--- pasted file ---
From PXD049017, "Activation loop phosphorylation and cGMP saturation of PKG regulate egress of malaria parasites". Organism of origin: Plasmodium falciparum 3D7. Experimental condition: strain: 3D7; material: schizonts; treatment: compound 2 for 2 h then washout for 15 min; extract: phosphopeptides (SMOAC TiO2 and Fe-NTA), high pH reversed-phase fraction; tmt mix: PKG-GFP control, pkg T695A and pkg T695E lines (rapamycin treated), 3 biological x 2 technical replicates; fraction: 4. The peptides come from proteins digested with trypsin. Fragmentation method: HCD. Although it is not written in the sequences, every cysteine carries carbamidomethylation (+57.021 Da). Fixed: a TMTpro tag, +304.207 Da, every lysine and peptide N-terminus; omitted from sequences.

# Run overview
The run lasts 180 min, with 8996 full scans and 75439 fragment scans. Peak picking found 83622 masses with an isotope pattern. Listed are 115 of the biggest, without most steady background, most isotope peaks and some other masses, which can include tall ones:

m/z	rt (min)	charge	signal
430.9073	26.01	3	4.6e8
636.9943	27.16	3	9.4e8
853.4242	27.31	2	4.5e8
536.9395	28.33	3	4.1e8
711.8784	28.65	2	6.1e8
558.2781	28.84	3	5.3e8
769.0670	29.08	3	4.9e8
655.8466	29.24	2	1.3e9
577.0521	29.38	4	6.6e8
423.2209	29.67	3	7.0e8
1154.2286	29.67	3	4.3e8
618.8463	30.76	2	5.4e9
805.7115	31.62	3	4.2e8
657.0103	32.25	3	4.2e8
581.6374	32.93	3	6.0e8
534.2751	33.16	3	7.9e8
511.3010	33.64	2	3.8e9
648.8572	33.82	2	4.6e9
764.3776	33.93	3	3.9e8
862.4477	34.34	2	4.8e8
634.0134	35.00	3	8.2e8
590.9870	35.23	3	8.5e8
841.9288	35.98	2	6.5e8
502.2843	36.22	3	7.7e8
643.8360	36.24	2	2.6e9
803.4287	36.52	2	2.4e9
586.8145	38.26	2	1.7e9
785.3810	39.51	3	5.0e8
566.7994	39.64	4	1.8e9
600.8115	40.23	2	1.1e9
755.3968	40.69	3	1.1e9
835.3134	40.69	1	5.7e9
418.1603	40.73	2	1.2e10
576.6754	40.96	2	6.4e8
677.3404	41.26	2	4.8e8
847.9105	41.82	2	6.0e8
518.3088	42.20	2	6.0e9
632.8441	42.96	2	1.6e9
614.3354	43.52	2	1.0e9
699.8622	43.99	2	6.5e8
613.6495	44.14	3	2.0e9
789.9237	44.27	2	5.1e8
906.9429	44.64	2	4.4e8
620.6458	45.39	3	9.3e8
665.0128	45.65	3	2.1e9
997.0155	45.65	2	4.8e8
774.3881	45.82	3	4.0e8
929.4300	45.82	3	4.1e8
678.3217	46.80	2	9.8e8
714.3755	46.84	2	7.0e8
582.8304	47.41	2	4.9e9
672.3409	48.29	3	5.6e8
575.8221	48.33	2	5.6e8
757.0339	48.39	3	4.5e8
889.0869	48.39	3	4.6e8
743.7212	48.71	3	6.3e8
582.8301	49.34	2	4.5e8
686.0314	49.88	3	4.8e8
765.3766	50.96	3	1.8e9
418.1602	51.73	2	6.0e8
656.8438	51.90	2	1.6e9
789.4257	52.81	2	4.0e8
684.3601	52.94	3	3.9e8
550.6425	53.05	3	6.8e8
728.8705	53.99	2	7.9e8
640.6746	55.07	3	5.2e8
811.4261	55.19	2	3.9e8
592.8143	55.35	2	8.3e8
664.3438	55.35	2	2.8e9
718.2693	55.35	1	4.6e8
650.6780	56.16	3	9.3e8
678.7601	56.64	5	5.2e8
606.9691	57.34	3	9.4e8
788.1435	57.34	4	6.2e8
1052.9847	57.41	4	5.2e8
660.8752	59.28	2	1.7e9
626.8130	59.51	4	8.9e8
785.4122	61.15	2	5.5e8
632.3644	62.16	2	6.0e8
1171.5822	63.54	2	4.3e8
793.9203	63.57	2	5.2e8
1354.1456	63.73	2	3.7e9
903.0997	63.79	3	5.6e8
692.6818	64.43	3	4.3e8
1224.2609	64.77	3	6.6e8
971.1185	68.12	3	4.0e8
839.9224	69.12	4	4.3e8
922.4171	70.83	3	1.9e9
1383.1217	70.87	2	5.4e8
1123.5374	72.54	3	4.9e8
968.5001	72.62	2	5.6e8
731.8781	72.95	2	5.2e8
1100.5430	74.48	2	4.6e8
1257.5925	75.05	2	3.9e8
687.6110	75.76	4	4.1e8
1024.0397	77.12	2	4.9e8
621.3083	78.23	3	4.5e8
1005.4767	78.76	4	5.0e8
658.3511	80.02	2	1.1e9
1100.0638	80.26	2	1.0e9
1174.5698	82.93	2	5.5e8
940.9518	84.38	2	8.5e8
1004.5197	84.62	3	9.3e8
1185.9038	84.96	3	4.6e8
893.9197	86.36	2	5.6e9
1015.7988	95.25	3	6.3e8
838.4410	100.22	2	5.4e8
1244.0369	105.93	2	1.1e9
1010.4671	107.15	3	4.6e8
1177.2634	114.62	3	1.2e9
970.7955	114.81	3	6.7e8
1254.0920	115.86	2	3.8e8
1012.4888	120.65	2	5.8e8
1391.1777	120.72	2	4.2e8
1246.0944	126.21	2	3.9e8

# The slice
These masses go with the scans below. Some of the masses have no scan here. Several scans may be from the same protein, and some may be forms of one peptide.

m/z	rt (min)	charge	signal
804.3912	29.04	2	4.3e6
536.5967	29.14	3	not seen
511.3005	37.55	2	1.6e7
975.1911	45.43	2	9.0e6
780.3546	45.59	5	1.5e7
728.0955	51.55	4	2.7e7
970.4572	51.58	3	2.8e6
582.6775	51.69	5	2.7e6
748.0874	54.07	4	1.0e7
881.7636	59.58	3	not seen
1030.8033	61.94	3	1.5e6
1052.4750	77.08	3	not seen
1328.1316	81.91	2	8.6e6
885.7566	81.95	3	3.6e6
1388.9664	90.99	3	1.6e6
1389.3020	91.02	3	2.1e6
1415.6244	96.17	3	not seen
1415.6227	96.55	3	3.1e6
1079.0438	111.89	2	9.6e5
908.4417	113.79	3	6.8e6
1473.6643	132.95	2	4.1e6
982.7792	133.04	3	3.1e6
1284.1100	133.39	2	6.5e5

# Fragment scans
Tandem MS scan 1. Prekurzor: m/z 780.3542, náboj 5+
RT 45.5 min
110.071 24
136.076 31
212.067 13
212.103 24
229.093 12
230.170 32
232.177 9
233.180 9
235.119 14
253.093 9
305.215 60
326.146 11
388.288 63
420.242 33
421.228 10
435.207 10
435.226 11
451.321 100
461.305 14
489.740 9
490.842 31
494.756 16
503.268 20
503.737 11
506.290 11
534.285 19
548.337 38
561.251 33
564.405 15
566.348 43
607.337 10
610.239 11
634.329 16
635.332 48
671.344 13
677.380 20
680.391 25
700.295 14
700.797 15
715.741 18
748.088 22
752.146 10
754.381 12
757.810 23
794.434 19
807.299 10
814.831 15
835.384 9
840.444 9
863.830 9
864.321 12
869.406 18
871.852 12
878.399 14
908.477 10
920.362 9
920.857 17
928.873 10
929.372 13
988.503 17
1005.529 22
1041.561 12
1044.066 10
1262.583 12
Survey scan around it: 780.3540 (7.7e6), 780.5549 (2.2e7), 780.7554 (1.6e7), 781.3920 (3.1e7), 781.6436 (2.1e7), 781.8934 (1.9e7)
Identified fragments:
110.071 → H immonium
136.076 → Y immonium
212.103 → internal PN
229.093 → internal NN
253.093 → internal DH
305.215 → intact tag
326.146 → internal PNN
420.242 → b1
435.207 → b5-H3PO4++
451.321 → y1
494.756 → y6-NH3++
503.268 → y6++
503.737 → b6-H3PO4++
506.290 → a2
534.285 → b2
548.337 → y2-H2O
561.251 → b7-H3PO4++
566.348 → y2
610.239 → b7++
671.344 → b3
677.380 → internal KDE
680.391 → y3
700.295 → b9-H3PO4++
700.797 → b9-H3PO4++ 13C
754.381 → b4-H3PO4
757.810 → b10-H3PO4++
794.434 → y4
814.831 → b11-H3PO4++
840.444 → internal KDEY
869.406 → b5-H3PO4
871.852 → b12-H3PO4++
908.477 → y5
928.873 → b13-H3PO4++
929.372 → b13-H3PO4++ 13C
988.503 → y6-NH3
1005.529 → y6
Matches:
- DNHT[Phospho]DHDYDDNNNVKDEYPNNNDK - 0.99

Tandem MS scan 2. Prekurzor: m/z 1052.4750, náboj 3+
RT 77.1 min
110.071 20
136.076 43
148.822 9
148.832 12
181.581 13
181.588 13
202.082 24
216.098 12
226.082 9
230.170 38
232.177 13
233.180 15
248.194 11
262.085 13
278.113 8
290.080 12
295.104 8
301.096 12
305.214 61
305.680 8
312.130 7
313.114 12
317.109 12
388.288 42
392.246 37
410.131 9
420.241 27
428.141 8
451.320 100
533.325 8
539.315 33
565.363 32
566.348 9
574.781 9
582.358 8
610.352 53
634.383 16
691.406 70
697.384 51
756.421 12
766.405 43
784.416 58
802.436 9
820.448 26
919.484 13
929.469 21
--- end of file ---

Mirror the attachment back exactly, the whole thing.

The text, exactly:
From PXD049017, "Activation loop phosphorylation and cGMP saturation of PKG regulate egress of malaria parasites". Organism of origin: Plasmodium falciparum 3D7. Experimental condition: strain: 3D7; material: schizonts; treatment: compound 2 for 2 h then washout for 15 min; extract: phosphopeptides (SMOAC TiO2 and Fe-NTA), high pH reversed-phase fraction; tmt mix: PKG-GFP control, pkg T695A and pkg T695E lines (rapamycin treated), 3 biological x 2 technical replicates; fraction: 4. The peptides come from proteins digested with trypsin. Fragmentation method: HCD. Although it is not written in the sequences, every cysteine carries carbamidomethylation (+57.021 Da). Fixed: a TMTpro tag, +304.207 Da, every lysine and peptide N-terminus; omitted from sequences.

# Run overview
The run lasts 180 min, with 8996 full scans and 75439 fragment scans. Peak picking found 83622 masses with an isotope pattern. Listed are 115 of the biggest, without most steady background, most isotope peaks and some other masses, which can include tall ones:

m/z	rt (min)	charge	signal
430.9073	26.01	3	4.6e8
636.9943	27.16	3	9.4e8
853.4242	27.31	2	4.5e8
536.9395	28.33	3	4.1e8
711.8784	28.65	2	6.1e8
558.2781	28.84	3	5.3e8
769.0670	29.08	3	4.9e8
655.8466	29.24	2	1.3e9
577.0521	29.38	4	6.6e8
423.2209	29.67	3	7.0e8
1154.2286	29.67	3	4.3e8
618.8463	30.76	2	5.4e9
805.7115	31.62	3	4.2e8
657.0103	32.25	3	4.2e8
581.6374	32.93	3	6.0e8
534.2751	33.16	3	7.9e8
511.3010	33.64	2	3.8e9
648.8572	33.82	2	4.6e9
764.3776	33.93	3	3.9e8
862.4477	34.34	2	4.8e8
634.0134	35.00	3	8.2e8
590.9870	35.23	3	8.5e8
841.9288	35.98	2	6.5e8
502.2843	36.22	3	7.7e8
643.8360	36.24	2	2.6e9
803.4287	36.52	2	2.4e9
586.8145	38.26	2	1.7e9
785.3810	39.51	3	5.0e8
566.7994	39.64	4	1.8e9
600.8115	40.23	2	1.1e9
755.3968	40.69	3	1.1e9
835.3134	40.69	1	5.7e9
418.1603	40.73	2	1.2e10
576.6754	40.96	2	6.4e8
677.3404	41.26	2	4.8e8
847.9105	41.82	2	6.0e8
518.3088	42.20	2	6.0e9
632.8441	42.96	2	1.6e9
614.3354	43.52	2	1.0e9
699.8622	43.99	2	6.5e8
613.6495	44.14	3	2.0e9
789.9237	44.27	2	5.1e8
906.9429	44.64	2	4.4e8
620.6458	45.39	3	9.3e8
665.0128	45.65	3	2.1e9
997.0155	45.65	2	4.8e8
774.3881	45.82	3	4.0e8
929.4300	45.82	3	4.1e8
678.3217	46.80	2	9.8e8
714.3755	46.84	2	7.0e8
582.8304	47.41	2	4.9e9
672.3409	48.29	3	5.6e8
575.8221	48.33	2	5.6e8
757.0339	48.39	3	4.5e8
889.0869	48.39	3	4.6e8
743.7212	48.71	3	6.3e8
582.8301	49.34	2	4.5e8
686.0314	49.88	3	4.8e8
765.3766	50.96	3	1.8e9
418.1602	51.73	2	6.0e8
656.8438	51.90	2	1.6e9
789.4257	52.81	2	4.0e8
684.3601	52.94	3	3.9e8
550.6425	53.05	3	6.8e8
728.8705	53.99	2	7.9e8
640.6746	55.07	3	5.2e8
811.4261	55.19	2	3.9e8
592.8143	55.35	2	8.3e8
664.3438	55.35	2	2.8e9
718.2693	55.35	1	4.6e8
650.6780	56.16	3	9.3e8
678.7601	56.64	5	5.2e8
606.9691	57.34	3	9.4e8
788.1435	57.34	4	6.2e8
1052.9847	57.41	4	5.2e8
660.8752	59.28	2	1.7e9
626.8130	59.51	4	8.9e8
785.4122	61.15	2	5.5e8
632.3644	62.16	2	6.0e8
1171.5822	63.54	2	4.3e8
793.9203	63.57	2	5.2e8
1354.1456	63.73	2	3.7e9
903.0997	63.79	3	5.6e8
692.6818	64.43	3	4.3e8
1224.2609	64.77	3	6.6e8
971.1185	68.12	3	4.0e8
839.9224	69.12	4	4.3e8
922.4171	70.83	3	1.9e9
1383.1217	70.87	2	5.4e8
1123.5374	72.54	3	4.9e8
968.5001	72.62	2	5.6e8
731.8781	72.95	2	5.2e8
1100.5430	74.48	2	4.6e8
1257.5925	75.05	2	3.9e8
687.6110	75.76	4	4.1e8
1024.0397	77.12	2	4.9e8
621.3083	78.23	3	4.5e8
1005.4767	78.76	4	5.0e8
658.3511	80.02	2	1.1e9
1100.0638	80.26	2	1.0e9
1174.5698	82.93	2	5.5e8
940.9518	84.38	2	8.5e8
1004.5197	84.62	3	9.3e8
1185.9038	84.96	3	4.6e8
893.9197	86.36	2	5.6e9
1015.7988	95.25	3	6.3e8
838.4410	100.22	2	5.4e8
1244.0369	105.93	2	1.1e9
1010.4671	107.15	3	4.6e8
1177.2634	114.62	3	1.2e9
970.7955	114.81	3	6.7e8
1254.0920	115.86	2	3.8e8
1012.4888	120.65	2	5.8e8
1391.1777	120.72	2	4.2e8
1246.0944	126.21	2	3.9e8

# The slice
These masses go with the scans below. Some of the masses have no scan here. Several scans may be from the same protein, and some may be forms of one peptide.

m/z	rt (min)	charge	signal
804.3912	29.04	2	4.3e6
536.5967	29.14	3	not seen
511.3005	37.55	2	1.6e7
975.1911	45.43	2	9.0e6
780.3546	45.59	5	1.5e7
728.0955	51.55	4	2.7e7
970.4572	51.58	3	2.8e6
582.6775	51.69	5	2.7e6
748.0874	54.07	4	1.0e7
881.7636	59.58	3	not seen
1030.8033	61.94	3	1.5e6
1052.4750	77.08	3	not seen
1328.1316	81.91	2	8.6e6
885.7566	81.95	3	3.6e6
1388.9664	90.99	3	1.6e6
1389.3020	91.02	3	2.1e6
1415.6244	96.17	3	not seen
1415.6227	96.55	3	3.1e6
1079.0438	111.89	2	9.6e5
908.4417	113.79	3	6.8e6
1473.6643	132.95	2	4.1e6
982.7792	133.04	3	3.1e6
1284.1100	133.39	2	6.5e5

# Fragment scans
Tandem MS scan 1. Prekurzor: m/z 780.3542, náboj 5+
RT 45.5 min
110.071 24
136.076 31
212.067 13
212.103 24
229.093 12
230.170 32
232.177 9
233.180 9
235.119 14
253.093 9
305.215 60
326.146 11
388.288 63
420.242 33
421.228 10
435.207 10
435.226 11
451.321 100
461.305 14
489.740 9
490.842 31
494.756 16
503.268 20
503.737 11
506.290 11
534.285 19
548.337 38
561.251 33
564.405 15
566.348 43
607.337 10
610.239 11
634.329 16
635.332 48
671.344 13
677.380 20
680.391 25
700.295 14
700.797 15
715.741 18
748.088 22
752.146 10
754.381 12
757.810 23
794.434 19
807.299 10
814.831 15
835.384 9
840.444 9
863.830 9
864.321 12
869.406 18
871.852 12
878.399 14
908.477 10
920.362 9
920.857 17
928.873 10
929.372 13
988.503 17
1005.529 22
1041.561 12
1044.066 10
1262.583 12
Survey scan around it: 780.3540 (7.7e6), 780.5549 (2.2e7), 780.7554 (1.6e7), 781.3920 (3.1e7), 781.6436 (2.1e7), 781.8934 (1.9e7)
Identified fragments:
110.071 → H immonium
136.076 → Y immonium
212.103 → internal PN
229.093 → internal NN
253.093 → internal DH
305.215 → intact tag
326.146 → internal PNN
420.242 → b1
435.207 → b5-H3PO4++
451.321 → y1
494.756 → y6-NH3++
503.268 → y6++
503.737 → b6-H3PO4++
506.290 → a2
534.285 → b2
548.337 → y2-H2O
561.251 → b7-H3PO4++
566.348 → y2
610.239 → b7++
671.344 → b3
677.380 → internal KDE
680.391 → y3
700.295 → b9-H3PO4++
700.797 → b9-H3PO4++ 13C
754.381 → b4-H3PO4
757.810 → b10-H3PO4++
794.434 → y4
814.831 → b11-H3PO4++
840.444 → internal KDEY
869.406 → b5-H3PO4
871.852 → b12-H3PO4++
908.477 → y5
928.873 → b13-H3PO4++
929.372 → b13-H3PO4++ 13C
988.503 → y6-NH3
1005.529 → y6
Matches:
- DNHT[Phospho]DHDYDDNNNVKDEYPNNNDK - 0.99

Tandem MS scan 2. Prekurzor: m/z 1052.4750, náboj 3+
RT 77.1 min
110.071 20
136.076 43
148.822 9
148.832 12
181.581 13
181.588 13
202.082 24
216.098 12
226.082 9
230.170 38
232.177 13
233.180 15
248.194 11
262.085 13
278.113 8
290.080 12
295.104 8
301.096 12
305.214 61
305.680 8
312.130 7
313.114 12
317.109 12
388.288 42
392.246 37
410.131 9
420.241 27
428.141 8
451.320 100
533.325 8
539.315 33
565.363 32
566.348 9
574.781 9
582.358 8
610.352 53
634.383 16
691.406 70
697.384 51
756.421 12
766.405 43
784.416 58
802.436 9
820.448 26
919.484 13
929.469 21